Manchester Arena bomb attack victim finally meets man he says saved his life


Paul Price lost his partner and suffered life-changing injuries in the Manchester Arena terror attack in 2017, but now he has revealed the heart-wrenching moment he met his rescuer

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Manchester Bombing victim thanks ‘hero’ who saved him

A survivor of the Manchester Arena attack has finally met the man he credits with saving his life.

Paul Price, who suffered life-changing injuries in the terror attack five years ago next month and whose partner died in the blast, said his children would not have a father if it was not for the help of T-shirt seller Paul Reid that evening .

Reid, 48, who was one of the first on the scene after suicide bomber Salman Abedi detonated his device, kept Paul conscious until an ambulance arrived.

In a new ITV documentary, Paul described how he had been waiting for his daughter Gabrielle, then 13, at the venue alongside partner Elaine McIver.

“I know Paul doesn’t think so, but he’s a hero,” he said. “I was lying on the floor dying and there were a lot of people understandably running away.

“The people paid to run into that situation were being held back so Paul shouldn’t underplay that he was running against the tide.

“I can’t thank him enough. He’s the reason my kids have a dad.”

Paul Reid from Darlaston Near Walsall, who helped to give first aid to survivors of the Manchester Arena bomb attack in May 2017


Birmingham Mail)

Reid, who has suffered from ongoing trauma since the tragedy, said: “I just tried to help in a bad situation – I’d hope someone was there to help me.

“It was instinctive to run in because I knew there’d be kids inside who were in trouble.

“The paramedic had patched Paul up, she was holding something on his stomach. I said: ‘I’ll hold that, you go and help somebody else’ and I started talking to him.

“I could see how badly injured Paul was, that’s why I held his hand. I tried to keep his mind off things because I didn’t want him to lose consciousness.

“I could tell he was a Scouser so I asked if he was a Red or a Blue[Liverpool or Everton fan]. A police officer came and I said: ‘This one needs a stretcher’.”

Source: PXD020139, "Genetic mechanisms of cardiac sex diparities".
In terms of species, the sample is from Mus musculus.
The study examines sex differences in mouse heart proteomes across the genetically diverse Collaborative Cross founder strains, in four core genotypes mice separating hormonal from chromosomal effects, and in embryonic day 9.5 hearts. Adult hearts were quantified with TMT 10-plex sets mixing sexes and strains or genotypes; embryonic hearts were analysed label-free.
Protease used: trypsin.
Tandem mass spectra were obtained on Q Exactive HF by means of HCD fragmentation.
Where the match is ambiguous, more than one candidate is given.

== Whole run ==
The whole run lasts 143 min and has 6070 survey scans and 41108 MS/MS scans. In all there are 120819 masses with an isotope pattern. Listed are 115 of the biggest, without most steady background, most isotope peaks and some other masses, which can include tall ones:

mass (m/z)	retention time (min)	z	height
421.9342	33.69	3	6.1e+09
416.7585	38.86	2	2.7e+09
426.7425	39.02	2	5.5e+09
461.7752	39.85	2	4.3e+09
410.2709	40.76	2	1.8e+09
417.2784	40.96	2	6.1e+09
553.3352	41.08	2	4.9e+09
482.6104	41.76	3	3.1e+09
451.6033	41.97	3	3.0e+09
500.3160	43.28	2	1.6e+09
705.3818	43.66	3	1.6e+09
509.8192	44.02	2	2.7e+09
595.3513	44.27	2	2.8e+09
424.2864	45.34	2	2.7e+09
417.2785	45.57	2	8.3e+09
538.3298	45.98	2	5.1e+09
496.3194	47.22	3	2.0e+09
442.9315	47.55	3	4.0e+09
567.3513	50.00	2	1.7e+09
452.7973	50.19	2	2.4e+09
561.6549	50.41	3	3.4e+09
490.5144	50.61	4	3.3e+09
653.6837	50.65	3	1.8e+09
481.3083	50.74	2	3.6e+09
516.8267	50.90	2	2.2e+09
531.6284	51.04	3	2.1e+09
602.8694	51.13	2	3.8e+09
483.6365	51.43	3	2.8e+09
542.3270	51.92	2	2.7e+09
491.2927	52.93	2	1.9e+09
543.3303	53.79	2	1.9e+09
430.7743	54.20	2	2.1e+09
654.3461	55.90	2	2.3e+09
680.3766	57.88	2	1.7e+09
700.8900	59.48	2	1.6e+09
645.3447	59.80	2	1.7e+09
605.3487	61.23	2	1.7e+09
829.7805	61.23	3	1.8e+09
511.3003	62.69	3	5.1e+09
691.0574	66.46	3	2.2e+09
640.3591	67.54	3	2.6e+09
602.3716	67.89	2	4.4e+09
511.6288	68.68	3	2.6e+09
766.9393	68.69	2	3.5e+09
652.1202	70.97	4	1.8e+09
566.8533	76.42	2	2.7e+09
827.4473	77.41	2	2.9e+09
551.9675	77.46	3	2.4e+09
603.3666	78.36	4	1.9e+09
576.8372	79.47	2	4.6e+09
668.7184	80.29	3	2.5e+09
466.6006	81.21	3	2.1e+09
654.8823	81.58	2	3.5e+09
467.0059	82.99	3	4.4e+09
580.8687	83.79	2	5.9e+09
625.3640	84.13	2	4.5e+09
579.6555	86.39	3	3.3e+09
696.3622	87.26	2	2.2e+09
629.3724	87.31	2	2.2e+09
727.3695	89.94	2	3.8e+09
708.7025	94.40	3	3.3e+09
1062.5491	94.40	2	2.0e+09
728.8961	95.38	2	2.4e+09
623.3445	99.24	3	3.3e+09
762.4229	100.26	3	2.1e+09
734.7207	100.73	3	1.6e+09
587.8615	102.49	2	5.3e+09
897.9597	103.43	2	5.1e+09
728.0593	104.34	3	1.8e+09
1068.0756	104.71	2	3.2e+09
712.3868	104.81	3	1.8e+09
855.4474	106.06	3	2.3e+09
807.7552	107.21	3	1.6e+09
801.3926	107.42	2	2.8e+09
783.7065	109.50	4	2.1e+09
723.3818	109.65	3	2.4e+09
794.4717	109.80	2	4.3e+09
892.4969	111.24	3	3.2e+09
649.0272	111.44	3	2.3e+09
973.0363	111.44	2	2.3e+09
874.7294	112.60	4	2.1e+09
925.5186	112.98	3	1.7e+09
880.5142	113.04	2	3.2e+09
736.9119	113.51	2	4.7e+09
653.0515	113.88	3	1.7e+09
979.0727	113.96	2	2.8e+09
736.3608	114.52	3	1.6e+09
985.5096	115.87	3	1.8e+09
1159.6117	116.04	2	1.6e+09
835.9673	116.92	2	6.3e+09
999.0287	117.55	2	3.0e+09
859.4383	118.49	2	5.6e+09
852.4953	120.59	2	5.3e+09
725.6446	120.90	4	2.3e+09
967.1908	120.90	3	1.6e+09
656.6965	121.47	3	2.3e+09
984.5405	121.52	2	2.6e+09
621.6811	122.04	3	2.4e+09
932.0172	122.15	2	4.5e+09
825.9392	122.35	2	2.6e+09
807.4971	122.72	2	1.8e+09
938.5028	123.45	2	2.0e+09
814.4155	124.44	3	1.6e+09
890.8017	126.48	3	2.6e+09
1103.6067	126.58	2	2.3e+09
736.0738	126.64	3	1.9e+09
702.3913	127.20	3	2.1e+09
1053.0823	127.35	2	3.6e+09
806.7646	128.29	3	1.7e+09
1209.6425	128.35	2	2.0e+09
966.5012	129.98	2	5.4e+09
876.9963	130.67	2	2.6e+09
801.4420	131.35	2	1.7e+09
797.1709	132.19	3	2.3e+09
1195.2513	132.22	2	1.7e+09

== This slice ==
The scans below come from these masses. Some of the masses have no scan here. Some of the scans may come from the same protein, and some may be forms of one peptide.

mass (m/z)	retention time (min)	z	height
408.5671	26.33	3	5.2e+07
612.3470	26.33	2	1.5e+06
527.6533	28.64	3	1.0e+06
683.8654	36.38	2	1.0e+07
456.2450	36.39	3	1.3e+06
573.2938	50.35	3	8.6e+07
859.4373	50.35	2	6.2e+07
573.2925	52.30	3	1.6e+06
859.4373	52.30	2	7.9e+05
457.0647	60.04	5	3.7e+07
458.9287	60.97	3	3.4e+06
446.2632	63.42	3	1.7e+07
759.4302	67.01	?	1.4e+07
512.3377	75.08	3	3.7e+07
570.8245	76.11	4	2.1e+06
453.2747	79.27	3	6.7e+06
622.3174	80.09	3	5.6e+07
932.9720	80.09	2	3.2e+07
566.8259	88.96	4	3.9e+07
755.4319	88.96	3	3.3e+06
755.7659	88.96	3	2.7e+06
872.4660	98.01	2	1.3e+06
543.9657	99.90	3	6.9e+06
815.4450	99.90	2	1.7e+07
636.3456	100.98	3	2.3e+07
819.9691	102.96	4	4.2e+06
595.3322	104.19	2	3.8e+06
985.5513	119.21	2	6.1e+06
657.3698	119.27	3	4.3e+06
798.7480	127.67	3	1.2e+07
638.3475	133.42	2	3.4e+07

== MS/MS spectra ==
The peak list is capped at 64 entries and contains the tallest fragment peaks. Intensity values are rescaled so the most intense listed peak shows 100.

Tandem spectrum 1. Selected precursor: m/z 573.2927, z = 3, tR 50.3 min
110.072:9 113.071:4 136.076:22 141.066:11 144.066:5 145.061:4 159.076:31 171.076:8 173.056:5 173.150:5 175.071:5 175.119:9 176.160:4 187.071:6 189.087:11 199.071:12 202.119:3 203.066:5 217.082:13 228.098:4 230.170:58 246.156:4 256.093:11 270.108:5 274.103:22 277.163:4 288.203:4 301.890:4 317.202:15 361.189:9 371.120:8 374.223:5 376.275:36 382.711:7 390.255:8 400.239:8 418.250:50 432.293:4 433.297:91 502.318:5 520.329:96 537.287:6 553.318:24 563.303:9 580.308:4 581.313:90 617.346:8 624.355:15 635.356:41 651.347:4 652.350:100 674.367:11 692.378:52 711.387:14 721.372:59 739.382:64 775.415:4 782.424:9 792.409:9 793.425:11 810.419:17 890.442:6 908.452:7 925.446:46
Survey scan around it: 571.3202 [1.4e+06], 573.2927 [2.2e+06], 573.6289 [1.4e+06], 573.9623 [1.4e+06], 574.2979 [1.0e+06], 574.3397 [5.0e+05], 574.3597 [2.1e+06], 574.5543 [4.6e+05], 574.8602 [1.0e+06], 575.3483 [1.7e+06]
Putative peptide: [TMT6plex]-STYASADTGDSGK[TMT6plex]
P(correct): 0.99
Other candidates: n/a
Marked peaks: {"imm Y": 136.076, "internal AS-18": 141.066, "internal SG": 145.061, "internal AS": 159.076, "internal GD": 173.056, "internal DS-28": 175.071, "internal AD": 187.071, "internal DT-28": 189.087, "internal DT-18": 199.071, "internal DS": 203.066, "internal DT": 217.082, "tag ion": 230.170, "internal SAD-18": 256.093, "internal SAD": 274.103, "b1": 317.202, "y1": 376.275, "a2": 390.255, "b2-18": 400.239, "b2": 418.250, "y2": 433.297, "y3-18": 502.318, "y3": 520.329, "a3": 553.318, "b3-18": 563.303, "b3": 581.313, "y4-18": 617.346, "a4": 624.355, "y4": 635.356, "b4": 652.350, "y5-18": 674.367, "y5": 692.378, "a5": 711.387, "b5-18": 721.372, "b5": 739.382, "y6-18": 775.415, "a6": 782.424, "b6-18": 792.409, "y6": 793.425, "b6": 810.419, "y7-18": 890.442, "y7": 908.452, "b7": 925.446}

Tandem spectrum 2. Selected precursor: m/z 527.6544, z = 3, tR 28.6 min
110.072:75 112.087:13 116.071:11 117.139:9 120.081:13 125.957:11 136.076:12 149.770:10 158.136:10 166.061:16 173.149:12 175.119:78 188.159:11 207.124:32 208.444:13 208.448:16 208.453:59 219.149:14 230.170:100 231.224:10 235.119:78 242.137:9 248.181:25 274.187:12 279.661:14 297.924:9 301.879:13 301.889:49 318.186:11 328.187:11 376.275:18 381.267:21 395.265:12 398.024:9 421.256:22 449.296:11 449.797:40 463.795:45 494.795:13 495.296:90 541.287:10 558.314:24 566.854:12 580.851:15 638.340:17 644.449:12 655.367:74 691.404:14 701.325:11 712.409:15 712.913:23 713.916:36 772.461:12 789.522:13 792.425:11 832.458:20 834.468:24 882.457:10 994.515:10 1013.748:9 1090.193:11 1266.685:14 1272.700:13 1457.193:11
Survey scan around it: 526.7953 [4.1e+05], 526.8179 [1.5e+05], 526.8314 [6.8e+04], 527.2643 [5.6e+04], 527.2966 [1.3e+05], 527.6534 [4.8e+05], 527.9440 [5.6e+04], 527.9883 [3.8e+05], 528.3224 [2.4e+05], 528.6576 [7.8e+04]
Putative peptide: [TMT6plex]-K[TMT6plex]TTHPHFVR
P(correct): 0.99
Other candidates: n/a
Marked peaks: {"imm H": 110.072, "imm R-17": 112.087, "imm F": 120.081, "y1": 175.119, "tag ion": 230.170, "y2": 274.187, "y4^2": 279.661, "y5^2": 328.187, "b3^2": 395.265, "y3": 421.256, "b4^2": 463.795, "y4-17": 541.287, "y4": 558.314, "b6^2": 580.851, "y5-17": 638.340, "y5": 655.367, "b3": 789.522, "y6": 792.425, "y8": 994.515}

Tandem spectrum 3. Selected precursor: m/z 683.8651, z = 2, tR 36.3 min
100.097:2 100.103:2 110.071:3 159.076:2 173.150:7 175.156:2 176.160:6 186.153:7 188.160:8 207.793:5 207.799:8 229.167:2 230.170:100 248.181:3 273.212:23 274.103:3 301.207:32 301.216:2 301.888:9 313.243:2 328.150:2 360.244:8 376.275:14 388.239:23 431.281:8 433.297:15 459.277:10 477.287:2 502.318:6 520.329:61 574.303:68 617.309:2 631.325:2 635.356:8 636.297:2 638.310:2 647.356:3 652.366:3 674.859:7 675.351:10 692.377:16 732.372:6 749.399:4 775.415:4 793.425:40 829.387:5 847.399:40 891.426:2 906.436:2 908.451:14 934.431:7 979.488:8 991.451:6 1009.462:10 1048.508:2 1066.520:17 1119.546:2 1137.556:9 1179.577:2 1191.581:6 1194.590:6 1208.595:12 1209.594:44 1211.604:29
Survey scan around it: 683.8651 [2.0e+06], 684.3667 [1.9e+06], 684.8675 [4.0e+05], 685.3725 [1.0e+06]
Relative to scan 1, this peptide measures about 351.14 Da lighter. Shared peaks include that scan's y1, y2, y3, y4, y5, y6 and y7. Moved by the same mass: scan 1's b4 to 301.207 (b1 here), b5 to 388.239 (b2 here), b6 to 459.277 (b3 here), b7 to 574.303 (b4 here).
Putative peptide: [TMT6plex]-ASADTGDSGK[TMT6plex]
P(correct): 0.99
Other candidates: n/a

A police officer standing outside Manchester Arena on May 23, 2017



Paul, 54, was carried out of the arena on the makeshift stretcher – with little medical equipment on hand, stretchers were made out of concert railings and advertising hoardings.

He has spent two weeks in a coma and eight months in hospital, undergoing an estimated 30 operations for his injuries.

His wounds included severe damage to his legs and hands, burns to his head and throat and hearing loss in one ear.

He had to learn to walk again and was left with nuts and bolts from the device still embedded in him.

The ex-production operative for a car manufacturer was told not to meet his rescuer early on because he had little memory of the night and medics feared it might prove traumatic.

But while filming for tonight’s documentary, the pair met last summer and say theirs is a bond for life.

“I tried to look for Paul in the weeks after the attack,” said Reid, of Walsall, West Mids.

“I wanted to find out what happened to get some closure. I went into a traumatic meltdown the day I left that bomb. Meeting Paul really helped.”

The first of three reports written after the Manchester Arena Inquiry noted Abedi, who killed 22, should have been identified as a threat by arena security.

Greater Manchester Police admitted at the inquiry they had made errors.

The inquiry heard with only one paramedic at the scene for 45 minutes, many victims were helped by officers and the public.

Greater Manchester Fire and Rescue Service failed to send anyone to the City Room where the blast happened on May 22, 2017 for more than two hours.

“It was mad in there,” said Reid. “The people you expected to come and help, they just didn’t come.”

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Paul’s partner Elaine was a detective constable with Cheshire Police.

“I was so proud of her, it was so disappointing we were let down,” said Price, of Liverpool.

He said he keeps going for his children, Miles, 25, and Gabrielle, now 18.

And because he knows Elaine, 43, when she died, she would want him to be happy.

“She was the love of my life and I was the love of hers,” he said.

Worlds Collide: The Manchester Bombing is on ITV today at 9pm. Part two will air on Thursday at 9pm.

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George Holan

George Holan is chief editor at Plainsmen Post and has articles published in many notable publications in the last decade.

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